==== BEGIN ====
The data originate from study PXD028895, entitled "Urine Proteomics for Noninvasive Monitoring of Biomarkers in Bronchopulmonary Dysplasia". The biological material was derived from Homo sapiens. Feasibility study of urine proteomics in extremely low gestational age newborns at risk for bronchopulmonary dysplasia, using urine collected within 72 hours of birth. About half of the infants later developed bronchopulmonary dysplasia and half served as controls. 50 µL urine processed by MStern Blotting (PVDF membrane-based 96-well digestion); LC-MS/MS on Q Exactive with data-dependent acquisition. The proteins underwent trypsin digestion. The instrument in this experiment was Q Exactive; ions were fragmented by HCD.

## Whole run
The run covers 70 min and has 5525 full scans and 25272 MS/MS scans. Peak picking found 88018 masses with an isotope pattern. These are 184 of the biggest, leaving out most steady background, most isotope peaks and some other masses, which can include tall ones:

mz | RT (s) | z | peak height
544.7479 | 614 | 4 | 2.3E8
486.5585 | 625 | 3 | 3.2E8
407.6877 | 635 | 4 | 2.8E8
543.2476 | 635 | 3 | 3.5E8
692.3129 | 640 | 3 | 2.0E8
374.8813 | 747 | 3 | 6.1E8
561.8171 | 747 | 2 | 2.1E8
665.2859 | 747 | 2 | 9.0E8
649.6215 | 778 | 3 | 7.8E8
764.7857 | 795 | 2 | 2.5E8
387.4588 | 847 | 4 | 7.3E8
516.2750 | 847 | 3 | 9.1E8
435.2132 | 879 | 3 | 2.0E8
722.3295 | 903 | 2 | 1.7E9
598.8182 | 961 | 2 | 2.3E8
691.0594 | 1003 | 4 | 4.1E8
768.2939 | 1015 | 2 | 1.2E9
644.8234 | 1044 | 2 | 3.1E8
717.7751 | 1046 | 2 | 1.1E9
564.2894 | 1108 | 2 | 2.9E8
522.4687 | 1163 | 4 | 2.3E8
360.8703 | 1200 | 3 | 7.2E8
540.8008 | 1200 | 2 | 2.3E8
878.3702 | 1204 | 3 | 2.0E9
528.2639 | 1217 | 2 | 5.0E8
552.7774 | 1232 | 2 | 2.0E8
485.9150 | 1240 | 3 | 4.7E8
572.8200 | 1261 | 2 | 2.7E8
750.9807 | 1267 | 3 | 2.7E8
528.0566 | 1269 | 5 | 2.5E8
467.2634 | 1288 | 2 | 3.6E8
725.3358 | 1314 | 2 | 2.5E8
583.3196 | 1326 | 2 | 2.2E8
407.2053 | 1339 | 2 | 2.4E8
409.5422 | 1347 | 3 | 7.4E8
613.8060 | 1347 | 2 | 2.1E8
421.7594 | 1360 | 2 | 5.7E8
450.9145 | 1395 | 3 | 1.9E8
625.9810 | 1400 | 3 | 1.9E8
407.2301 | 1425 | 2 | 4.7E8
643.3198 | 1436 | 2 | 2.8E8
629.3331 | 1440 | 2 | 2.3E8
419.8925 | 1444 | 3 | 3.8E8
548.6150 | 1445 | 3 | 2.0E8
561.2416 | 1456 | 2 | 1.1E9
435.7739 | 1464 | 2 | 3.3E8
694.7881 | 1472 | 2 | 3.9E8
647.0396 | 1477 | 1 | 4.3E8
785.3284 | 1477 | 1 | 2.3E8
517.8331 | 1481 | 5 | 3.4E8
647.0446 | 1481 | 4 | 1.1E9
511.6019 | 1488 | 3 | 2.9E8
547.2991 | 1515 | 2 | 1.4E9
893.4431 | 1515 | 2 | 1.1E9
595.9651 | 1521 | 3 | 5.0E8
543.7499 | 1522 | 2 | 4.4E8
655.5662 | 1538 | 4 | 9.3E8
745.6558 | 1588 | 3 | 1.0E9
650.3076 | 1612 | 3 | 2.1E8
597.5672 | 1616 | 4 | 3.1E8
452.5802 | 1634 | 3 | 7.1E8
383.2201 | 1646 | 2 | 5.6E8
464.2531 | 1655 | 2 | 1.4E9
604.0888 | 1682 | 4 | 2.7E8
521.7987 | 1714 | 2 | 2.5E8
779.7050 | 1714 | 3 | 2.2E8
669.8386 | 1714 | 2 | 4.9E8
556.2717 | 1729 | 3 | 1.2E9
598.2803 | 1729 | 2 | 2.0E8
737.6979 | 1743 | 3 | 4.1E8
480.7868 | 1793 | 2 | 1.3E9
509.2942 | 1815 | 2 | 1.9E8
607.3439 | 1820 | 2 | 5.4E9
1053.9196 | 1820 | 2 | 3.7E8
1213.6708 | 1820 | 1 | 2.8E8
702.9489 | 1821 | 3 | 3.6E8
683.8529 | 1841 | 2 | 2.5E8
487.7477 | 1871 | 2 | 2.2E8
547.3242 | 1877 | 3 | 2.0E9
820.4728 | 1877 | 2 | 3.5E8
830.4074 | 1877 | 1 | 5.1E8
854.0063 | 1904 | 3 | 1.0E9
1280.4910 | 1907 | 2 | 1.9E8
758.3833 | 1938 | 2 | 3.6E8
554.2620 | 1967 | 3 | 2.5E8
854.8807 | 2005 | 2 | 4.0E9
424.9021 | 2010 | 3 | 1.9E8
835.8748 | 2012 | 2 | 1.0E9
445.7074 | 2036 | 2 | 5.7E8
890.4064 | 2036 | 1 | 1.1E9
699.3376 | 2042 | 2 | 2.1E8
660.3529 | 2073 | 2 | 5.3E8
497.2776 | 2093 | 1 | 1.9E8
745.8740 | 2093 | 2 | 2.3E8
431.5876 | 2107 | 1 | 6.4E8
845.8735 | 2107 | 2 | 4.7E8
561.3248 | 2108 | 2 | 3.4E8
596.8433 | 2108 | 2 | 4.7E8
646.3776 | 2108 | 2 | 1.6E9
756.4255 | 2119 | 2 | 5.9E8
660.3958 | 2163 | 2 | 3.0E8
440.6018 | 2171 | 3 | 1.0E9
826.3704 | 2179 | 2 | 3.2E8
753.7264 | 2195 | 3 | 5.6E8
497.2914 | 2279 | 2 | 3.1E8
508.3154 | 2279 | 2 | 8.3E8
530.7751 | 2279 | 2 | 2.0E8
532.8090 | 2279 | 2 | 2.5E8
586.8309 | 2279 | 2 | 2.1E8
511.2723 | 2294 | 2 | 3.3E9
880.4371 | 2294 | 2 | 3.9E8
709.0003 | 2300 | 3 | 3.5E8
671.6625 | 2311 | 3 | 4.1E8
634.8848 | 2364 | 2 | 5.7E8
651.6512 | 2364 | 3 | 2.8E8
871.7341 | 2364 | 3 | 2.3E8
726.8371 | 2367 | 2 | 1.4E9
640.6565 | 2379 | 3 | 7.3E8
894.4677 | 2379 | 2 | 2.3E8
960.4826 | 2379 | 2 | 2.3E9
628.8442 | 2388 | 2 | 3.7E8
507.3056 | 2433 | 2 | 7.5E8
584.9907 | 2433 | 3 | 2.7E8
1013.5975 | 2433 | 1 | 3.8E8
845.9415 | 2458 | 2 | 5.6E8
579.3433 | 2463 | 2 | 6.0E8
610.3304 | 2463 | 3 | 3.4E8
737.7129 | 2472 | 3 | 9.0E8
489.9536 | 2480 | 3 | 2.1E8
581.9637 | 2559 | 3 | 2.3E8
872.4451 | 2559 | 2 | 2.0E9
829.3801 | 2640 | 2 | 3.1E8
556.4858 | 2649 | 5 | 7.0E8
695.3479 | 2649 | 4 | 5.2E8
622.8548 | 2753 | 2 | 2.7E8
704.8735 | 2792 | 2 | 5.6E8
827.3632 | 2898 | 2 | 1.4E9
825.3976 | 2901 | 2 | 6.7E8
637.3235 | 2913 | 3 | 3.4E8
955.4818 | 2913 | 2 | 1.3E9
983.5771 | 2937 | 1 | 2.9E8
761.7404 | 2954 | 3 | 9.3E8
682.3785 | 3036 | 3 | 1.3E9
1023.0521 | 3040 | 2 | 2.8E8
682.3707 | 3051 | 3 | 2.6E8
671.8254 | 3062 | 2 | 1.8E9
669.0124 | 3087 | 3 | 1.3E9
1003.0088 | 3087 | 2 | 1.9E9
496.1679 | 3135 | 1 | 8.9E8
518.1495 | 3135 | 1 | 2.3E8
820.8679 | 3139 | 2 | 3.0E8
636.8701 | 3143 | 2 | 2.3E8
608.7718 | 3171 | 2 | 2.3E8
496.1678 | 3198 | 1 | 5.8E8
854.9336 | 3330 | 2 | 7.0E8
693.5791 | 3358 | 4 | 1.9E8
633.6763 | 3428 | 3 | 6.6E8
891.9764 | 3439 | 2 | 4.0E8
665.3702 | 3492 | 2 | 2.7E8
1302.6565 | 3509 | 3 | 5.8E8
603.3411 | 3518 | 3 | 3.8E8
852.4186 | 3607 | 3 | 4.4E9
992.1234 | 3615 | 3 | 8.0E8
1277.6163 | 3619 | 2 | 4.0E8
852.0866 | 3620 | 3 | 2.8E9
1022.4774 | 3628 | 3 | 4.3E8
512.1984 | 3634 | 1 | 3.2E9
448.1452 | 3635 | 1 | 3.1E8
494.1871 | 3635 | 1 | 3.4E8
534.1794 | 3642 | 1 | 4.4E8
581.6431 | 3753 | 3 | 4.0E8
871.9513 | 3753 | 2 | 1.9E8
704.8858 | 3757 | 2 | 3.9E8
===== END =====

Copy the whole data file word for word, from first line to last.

The data originate from study PXD028895, entitled "Urine Proteomics for Noninvasive Monitoring of Biomarkers in Bronchopulmonary Dysplasia". The biological material was derived from Homo sapiens. Feasibility study of urine proteomics in extremely low gestational age newborns at risk for bronchopulmonary dysplasia, using urine collected within 72 hours of birth. About half of the infants later developed bronchopulmonary dysplasia and half served as controls. 50 µL urine processed by MStern Blotting (PVDF membrane-based 96-well digestion); LC-MS/MS on Q Exactive with data-dependent acquisition. The proteins underwent trypsin digestion. The instrument in this experiment was Q Exactive; ions were fragmented by HCD.

## Whole run
The run covers 70 min and has 5525 full scans and 25272 MS/MS scans. Peak picking found 88018 masses with an isotope pattern. These are 184 of the biggest, leaving out most steady background, most isotope peaks and some other masses, which can include tall ones:

mz | RT (s) | z | peak height
544.7479 | 614 | 4 | 2.3E8
486.5585 | 625 | 3 | 3.2E8
407.6877 | 635 | 4 | 2.8E8
543.2476 | 635 | 3 | 3.5E8
692.3129 | 640 | 3 | 2.0E8
374.8813 | 747 | 3 | 6.1E8
561.8171 | 747 | 2 | 2.1E8
665.2859 | 747 | 2 | 9.0E8
649.6215 | 778 | 3 | 7.8E8
764.7857 | 795 | 2 | 2.5E8
387.4588 | 847 | 4 | 7.3E8
516.2750 | 847 | 3 | 9.1E8
435.2132 | 879 | 3 | 2.0E8
722.3295 | 903 | 2 | 1.7E9
598.8182 | 961 | 2 | 2.3E8
691.0594 | 1003 | 4 | 4.1E8
768.2939 | 1015 | 2 | 1.2E9
644.8234 | 1044 | 2 | 3.1E8
717.7751 | 1046 | 2 | 1.1E9
564.2894 | 1108 | 2 | 2.9E8
522.4687 | 1163 | 4 | 2.3E8
360.8703 | 1200 | 3 | 7.2E8
540.8008 | 1200 | 2 | 2.3E8
878.3702 | 1204 | 3 | 2.0E9
528.2639 | 1217 | 2 | 5.0E8
552.7774 | 1232 | 2 | 2.0E8
485.9150 | 1240 | 3 | 4.7E8
572.8200 | 1261 | 2 | 2.7E8
750.9807 | 1267 | 3 | 2.7E8
528.0566 | 1269 | 5 | 2.5E8
467.2634 | 1288 | 2 | 3.6E8
725.3358 | 1314 | 2 | 2.5E8
583.3196 | 1326 | 2 | 2.2E8
407.2053 | 1339 | 2 | 2.4E8
409.5422 | 1347 | 3 | 7.4E8
613.8060 | 1347 | 2 | 2.1E8
421.7594 | 1360 | 2 | 5.7E8
450.9145 | 1395 | 3 | 1.9E8
625.9810 | 1400 | 3 | 1.9E8
407.2301 | 1425 | 2 | 4.7E8
643.3198 | 1436 | 2 | 2.8E8
629.3331 | 1440 | 2 | 2.3E8
419.8925 | 1444 | 3 | 3.8E8
548.6150 | 1445 | 3 | 2.0E8
561.2416 | 1456 | 2 | 1.1E9
435.7739 | 1464 | 2 | 3.3E8
694.7881 | 1472 | 2 | 3.9E8
647.0396 | 1477 | 1 | 4.3E8
785.3284 | 1477 | 1 | 2.3E8
517.8331 | 1481 | 5 | 3.4E8
647.0446 | 1481 | 4 | 1.1E9
511.6019 | 1488 | 3 | 2.9E8
547.2991 | 1515 | 2 | 1.4E9
893.4431 | 1515 | 2 | 1.1E9
595.9651 | 1521 | 3 | 5.0E8
543.7499 | 1522 | 2 | 4.4E8
655.5662 | 1538 | 4 | 9.3E8
745.6558 | 1588 | 3 | 1.0E9
650.3076 | 1612 | 3 | 2.1E8
597.5672 | 1616 | 4 | 3.1E8
452.5802 | 1634 | 3 | 7.1E8
383.2201 | 1646 | 2 | 5.6E8
464.2531 | 1655 | 2 | 1.4E9
604.0888 | 1682 | 4 | 2.7E8
521.7987 | 1714 | 2 | 2.5E8
779.7050 | 1714 | 3 | 2.2E8
669.8386 | 1714 | 2 | 4.9E8
556.2717 | 1729 | 3 | 1.2E9
598.2803 | 1729 | 2 | 2.0E8
737.6979 | 1743 | 3 | 4.1E8
480.7868 | 1793 | 2 | 1.3E9
509.2942 | 1815 | 2 | 1.9E8
607.3439 | 1820 | 2 | 5.4E9
1053.9196 | 1820 | 2 | 3.7E8
1213.6708 | 1820 | 1 | 2.8E8
702.9489 | 1821 | 3 | 3.6E8
683.8529 | 1841 | 2 | 2.5E8
487.7477 | 1871 | 2 | 2.2E8
547.3242 | 1877 | 3 | 2.0E9
820.4728 | 1877 | 2 | 3.5E8
830.4074 | 1877 | 1 | 5.1E8
854.0063 | 1904 | 3 | 1.0E9
1280.4910 | 1907 | 2 | 1.9E8
758.3833 | 1938 | 2 | 3.6E8
554.2620 | 1967 | 3 | 2.5E8
854.8807 | 2005 | 2 | 4.0E9
424.9021 | 2010 | 3 | 1.9E8
835.8748 | 2012 | 2 | 1.0E9
445.7074 | 2036 | 2 | 5.7E8
890.4064 | 2036 | 1 | 1.1E9
699.3376 | 2042 | 2 | 2.1E8
660.3529 | 2073 | 2 | 5.3E8
497.2776 | 2093 | 1 | 1.9E8
745.8740 | 2093 | 2 | 2.3E8
431.5876 | 2107 | 1 | 6.4E8
845.8735 | 2107 | 2 | 4.7E8
561.3248 | 2108 | 2 | 3.4E8
596.8433 | 2108 | 2 | 4.7E8
646.3776 | 2108 | 2 | 1.6E9
756.4255 | 2119 | 2 | 5.9E8
660.3958 | 2163 | 2 | 3.0E8
440.6018 | 2171 | 3 | 1.0E9
826.3704 | 2179 | 2 | 3.2E8
753.7264 | 2195 | 3 | 5.6E8
497.2914 | 2279 | 2 | 3.1E8
508.3154 | 2279 | 2 | 8.3E8
530.7751 | 2279 | 2 | 2.0E8
532.8090 | 2279 | 2 | 2.5E8
586.8309 | 2279 | 2 | 2.1E8
511.2723 | 2294 | 2 | 3.3E9
880.4371 | 2294 | 2 | 3.9E8
709.0003 | 2300 | 3 | 3.5E8
671.6625 | 2311 | 3 | 4.1E8
634.8848 | 2364 | 2 | 5.7E8
651.6512 | 2364 | 3 | 2.8E8
871.7341 | 2364 | 3 | 2.3E8
726.8371 | 2367 | 2 | 1.4E9
640.6565 | 2379 | 3 | 7.3E8
894.4677 | 2379 | 2 | 2.3E8
960.4826 | 2379 | 2 | 2.3E9
628.8442 | 2388 | 2 | 3.7E8
507.3056 | 2433 | 2 | 7.5E8
584.9907 | 2433 | 3 | 2.7E8
1013.5975 | 2433 | 1 | 3.8E8
845.9415 | 2458 | 2 | 5.6E8
579.3433 | 2463 | 2 | 6.0E8
610.3304 | 2463 | 3 | 3.4E8
737.7129 | 2472 | 3 | 9.0E8
489.9536 | 2480 | 3 | 2.1E8
581.9637 | 2559 | 3 | 2.3E8
872.4451 | 2559 | 2 | 2.0E9
829.3801 | 2640 | 2 | 3.1E8
556.4858 | 2649 | 5 | 7.0E8
695.3479 | 2649 | 4 | 5.2E8
622.8548 | 2753 | 2 | 2.7E8
704.8735 | 2792 | 2 | 5.6E8
827.3632 | 2898 | 2 | 1.4E9
825.3976 | 2901 | 2 | 6.7E8
637.3235 | 2913 | 3 | 3.4E8
955.4818 | 2913 | 2 | 1.3E9
983.5771 | 2937 | 1 | 2.9E8
761.7404 | 2954 | 3 | 9.3E8
682.3785 | 3036 | 3 | 1.3E9
1023.0521 | 3040 | 2 | 2.8E8
682.3707 | 3051 | 3 | 2.6E8
671.8254 | 3062 | 2 | 1.8E9
669.0124 | 3087 | 3 | 1.3E9
1003.0088 | 3087 | 2 | 1.9E9
496.1679 | 3135 | 1 | 8.9E8
518.1495 | 3135 | 1 | 2.3E8
820.8679 | 3139 | 2 | 3.0E8
636.8701 | 3143 | 2 | 2.3E8
608.7718 | 3171 | 2 | 2.3E8
496.1678 | 3198 | 1 | 5.8E8
854.9336 | 3330 | 2 | 7.0E8
693.5791 | 3358 | 4 | 1.9E8
633.6763 | 3428 | 3 | 6.6E8
891.9764 | 3439 | 2 | 4.0E8
665.3702 | 3492 | 2 | 2.7E8
1302.6565 | 3509 | 3 | 5.8E8
603.3411 | 3518 | 3 | 3.8E8
852.4186 | 3607 | 3 | 4.4E9
992.1234 | 3615 | 3 | 8.0E8
1277.6163 | 3619 | 2 | 4.0E8
852.0866 | 3620 | 3 | 2.8E9
1022.4774 | 3628 | 3 | 4.3E8
512.1984 | 3634 | 1 | 3.2E9
448.1452 | 3635 | 1 | 3.1E8
494.1871 | 3635 | 1 | 3.4E8
534.1794 | 3642 | 1 | 4.4E8
581.6431 | 3753 | 3 | 4.0E8
871.9513 | 3753 | 2 | 1.9E8
704.8858 | 3757 | 2 | 3.9E8